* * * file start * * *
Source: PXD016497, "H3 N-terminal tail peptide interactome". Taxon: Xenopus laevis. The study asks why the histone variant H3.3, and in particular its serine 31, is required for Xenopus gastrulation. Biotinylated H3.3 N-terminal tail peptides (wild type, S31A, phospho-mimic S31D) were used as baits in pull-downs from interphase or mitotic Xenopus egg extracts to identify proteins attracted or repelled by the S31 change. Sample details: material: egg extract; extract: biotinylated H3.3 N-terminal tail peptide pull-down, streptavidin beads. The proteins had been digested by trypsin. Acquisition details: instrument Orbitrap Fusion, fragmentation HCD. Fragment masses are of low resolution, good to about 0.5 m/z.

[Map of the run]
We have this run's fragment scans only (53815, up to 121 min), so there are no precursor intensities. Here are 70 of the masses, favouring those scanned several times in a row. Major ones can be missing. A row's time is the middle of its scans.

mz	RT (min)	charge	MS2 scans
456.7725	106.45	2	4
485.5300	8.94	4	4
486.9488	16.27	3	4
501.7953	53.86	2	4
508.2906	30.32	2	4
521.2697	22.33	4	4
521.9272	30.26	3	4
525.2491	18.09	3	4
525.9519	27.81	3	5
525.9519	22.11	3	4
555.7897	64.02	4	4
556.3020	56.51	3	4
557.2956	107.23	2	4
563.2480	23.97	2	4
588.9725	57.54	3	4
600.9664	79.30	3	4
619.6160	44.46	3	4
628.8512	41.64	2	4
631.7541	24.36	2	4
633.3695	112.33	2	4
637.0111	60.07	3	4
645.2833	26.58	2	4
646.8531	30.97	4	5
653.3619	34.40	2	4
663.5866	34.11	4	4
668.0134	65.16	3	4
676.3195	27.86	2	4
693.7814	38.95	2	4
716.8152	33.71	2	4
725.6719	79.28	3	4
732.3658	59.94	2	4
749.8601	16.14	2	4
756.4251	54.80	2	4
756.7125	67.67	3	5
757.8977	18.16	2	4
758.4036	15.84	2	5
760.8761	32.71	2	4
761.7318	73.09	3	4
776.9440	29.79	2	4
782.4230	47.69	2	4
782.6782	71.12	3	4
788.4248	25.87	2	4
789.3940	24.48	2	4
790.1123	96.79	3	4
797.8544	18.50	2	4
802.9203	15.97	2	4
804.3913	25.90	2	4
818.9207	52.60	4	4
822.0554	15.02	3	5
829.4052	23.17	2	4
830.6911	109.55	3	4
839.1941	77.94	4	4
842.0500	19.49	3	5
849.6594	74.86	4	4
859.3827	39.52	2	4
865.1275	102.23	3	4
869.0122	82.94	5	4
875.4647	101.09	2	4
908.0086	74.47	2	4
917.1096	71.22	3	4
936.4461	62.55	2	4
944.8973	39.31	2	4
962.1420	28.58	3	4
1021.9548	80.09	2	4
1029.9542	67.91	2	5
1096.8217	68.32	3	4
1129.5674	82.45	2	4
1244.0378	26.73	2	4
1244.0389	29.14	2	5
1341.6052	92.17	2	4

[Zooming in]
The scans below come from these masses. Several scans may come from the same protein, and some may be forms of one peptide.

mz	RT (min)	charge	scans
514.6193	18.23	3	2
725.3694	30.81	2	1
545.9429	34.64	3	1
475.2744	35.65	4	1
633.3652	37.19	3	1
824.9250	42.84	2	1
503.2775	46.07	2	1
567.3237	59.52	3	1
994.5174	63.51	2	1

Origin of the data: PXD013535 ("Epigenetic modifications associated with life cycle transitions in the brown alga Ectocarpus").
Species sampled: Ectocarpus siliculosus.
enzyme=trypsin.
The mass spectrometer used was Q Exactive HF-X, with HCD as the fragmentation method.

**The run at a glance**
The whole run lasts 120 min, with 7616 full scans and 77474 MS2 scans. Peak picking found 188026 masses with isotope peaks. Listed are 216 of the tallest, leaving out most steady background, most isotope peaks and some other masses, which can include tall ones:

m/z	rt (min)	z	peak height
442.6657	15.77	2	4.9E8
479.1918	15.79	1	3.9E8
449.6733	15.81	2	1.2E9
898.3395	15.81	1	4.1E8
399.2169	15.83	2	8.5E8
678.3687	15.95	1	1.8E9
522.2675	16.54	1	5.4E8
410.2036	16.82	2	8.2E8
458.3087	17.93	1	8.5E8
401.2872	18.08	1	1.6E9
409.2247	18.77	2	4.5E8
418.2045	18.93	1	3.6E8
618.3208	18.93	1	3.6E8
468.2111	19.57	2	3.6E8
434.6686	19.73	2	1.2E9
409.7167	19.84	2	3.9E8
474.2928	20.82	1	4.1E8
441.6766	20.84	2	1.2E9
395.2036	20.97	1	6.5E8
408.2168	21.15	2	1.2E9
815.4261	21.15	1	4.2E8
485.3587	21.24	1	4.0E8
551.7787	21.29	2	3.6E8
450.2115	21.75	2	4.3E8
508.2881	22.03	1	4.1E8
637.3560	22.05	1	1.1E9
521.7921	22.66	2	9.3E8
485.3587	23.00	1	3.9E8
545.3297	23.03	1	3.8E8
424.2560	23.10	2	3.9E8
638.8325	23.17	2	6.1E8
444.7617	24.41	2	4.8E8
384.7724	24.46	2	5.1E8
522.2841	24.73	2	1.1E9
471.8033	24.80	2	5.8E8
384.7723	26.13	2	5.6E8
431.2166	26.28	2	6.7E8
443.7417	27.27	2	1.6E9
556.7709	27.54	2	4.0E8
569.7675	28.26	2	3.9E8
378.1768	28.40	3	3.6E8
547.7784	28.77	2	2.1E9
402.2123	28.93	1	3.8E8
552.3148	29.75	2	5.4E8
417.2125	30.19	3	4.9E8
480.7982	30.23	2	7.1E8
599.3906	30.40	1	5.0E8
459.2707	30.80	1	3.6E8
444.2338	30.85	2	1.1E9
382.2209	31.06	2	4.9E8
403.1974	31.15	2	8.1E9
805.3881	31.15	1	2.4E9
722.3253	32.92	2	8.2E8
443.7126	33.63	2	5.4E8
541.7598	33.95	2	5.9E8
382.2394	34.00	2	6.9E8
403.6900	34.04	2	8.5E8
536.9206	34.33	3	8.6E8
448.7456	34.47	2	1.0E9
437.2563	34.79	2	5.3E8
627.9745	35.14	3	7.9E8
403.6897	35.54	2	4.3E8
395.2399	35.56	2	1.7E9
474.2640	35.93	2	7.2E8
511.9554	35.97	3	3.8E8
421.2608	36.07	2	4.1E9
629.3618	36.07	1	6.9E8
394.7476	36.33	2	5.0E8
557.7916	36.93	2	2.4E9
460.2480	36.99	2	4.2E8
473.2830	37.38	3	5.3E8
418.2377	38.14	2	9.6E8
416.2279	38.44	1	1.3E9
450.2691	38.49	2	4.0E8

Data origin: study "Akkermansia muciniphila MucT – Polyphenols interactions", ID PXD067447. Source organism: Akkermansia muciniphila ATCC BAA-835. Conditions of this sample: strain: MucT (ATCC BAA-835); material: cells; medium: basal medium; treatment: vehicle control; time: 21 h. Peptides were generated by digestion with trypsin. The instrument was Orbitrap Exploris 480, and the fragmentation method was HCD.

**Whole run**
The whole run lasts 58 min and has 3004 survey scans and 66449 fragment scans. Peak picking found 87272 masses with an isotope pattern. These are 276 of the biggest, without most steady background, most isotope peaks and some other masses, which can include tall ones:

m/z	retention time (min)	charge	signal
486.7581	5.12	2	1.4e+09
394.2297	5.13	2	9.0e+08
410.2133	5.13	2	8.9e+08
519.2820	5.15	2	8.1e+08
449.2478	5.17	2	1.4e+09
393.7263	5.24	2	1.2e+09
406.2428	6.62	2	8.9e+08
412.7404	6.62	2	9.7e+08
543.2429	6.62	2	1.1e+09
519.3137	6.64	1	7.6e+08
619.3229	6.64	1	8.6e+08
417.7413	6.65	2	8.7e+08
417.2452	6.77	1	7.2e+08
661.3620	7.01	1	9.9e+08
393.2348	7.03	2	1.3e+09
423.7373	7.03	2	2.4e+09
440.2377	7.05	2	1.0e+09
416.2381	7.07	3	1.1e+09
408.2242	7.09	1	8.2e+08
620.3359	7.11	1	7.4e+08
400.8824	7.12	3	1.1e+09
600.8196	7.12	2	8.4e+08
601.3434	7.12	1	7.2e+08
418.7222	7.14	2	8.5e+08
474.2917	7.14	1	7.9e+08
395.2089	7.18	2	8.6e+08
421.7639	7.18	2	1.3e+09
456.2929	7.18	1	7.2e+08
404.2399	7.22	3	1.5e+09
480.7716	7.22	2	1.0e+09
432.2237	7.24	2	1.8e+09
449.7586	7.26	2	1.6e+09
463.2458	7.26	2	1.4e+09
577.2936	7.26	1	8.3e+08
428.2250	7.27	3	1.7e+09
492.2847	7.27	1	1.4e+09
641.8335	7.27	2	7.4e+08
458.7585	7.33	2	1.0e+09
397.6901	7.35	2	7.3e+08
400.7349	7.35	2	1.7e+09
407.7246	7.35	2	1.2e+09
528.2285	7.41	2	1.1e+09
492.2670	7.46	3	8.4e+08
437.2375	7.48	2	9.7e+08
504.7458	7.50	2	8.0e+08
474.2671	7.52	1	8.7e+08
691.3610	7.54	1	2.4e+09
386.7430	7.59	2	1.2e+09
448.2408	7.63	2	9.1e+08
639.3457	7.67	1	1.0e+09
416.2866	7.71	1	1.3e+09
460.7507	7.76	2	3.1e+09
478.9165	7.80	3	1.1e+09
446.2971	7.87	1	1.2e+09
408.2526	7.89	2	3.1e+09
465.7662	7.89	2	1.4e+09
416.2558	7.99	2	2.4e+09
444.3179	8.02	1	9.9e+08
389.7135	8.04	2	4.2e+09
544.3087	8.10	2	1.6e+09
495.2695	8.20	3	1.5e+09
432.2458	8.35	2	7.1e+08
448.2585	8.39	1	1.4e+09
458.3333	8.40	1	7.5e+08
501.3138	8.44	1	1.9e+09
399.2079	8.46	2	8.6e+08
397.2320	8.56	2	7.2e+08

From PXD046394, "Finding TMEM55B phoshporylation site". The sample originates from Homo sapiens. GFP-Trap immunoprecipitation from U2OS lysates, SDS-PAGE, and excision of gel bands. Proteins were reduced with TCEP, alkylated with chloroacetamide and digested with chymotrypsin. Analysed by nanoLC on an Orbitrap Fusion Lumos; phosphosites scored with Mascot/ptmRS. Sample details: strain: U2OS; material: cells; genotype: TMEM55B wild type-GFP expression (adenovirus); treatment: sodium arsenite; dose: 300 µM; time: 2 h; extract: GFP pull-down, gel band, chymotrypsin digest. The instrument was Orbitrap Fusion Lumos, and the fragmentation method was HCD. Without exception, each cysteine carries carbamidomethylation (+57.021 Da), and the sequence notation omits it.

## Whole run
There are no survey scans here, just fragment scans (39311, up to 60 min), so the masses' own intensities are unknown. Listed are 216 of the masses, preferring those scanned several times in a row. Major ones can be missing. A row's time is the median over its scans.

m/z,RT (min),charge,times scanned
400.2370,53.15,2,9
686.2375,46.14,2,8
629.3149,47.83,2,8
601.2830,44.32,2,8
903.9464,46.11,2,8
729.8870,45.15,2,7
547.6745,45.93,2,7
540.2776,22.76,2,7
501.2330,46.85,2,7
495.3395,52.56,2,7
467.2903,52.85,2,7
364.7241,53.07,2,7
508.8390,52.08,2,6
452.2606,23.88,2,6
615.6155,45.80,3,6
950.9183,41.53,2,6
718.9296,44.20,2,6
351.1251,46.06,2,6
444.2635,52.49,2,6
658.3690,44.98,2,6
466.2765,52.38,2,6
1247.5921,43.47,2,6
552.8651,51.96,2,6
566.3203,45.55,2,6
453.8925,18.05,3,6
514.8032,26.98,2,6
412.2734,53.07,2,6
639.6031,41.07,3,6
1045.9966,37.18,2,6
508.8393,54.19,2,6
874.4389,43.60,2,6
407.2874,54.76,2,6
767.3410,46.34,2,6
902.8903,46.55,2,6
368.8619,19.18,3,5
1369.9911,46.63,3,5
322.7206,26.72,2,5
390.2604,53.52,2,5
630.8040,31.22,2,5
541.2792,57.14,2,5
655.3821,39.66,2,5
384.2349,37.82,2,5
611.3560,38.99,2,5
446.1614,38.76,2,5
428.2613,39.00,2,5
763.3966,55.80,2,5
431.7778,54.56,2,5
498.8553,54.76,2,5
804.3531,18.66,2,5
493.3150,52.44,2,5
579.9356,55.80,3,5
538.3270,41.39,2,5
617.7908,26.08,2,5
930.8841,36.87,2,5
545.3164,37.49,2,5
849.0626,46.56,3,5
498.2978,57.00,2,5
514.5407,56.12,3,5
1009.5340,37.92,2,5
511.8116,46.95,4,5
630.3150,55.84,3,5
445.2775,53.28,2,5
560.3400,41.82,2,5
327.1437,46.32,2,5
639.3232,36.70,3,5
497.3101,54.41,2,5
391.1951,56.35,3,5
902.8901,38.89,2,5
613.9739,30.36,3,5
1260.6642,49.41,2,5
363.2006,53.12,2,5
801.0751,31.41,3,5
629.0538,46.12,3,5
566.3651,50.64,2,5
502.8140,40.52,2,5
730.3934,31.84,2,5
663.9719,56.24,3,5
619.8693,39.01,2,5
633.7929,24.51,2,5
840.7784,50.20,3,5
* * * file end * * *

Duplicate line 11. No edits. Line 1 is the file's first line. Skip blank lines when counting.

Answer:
521.9272	30.26	3	4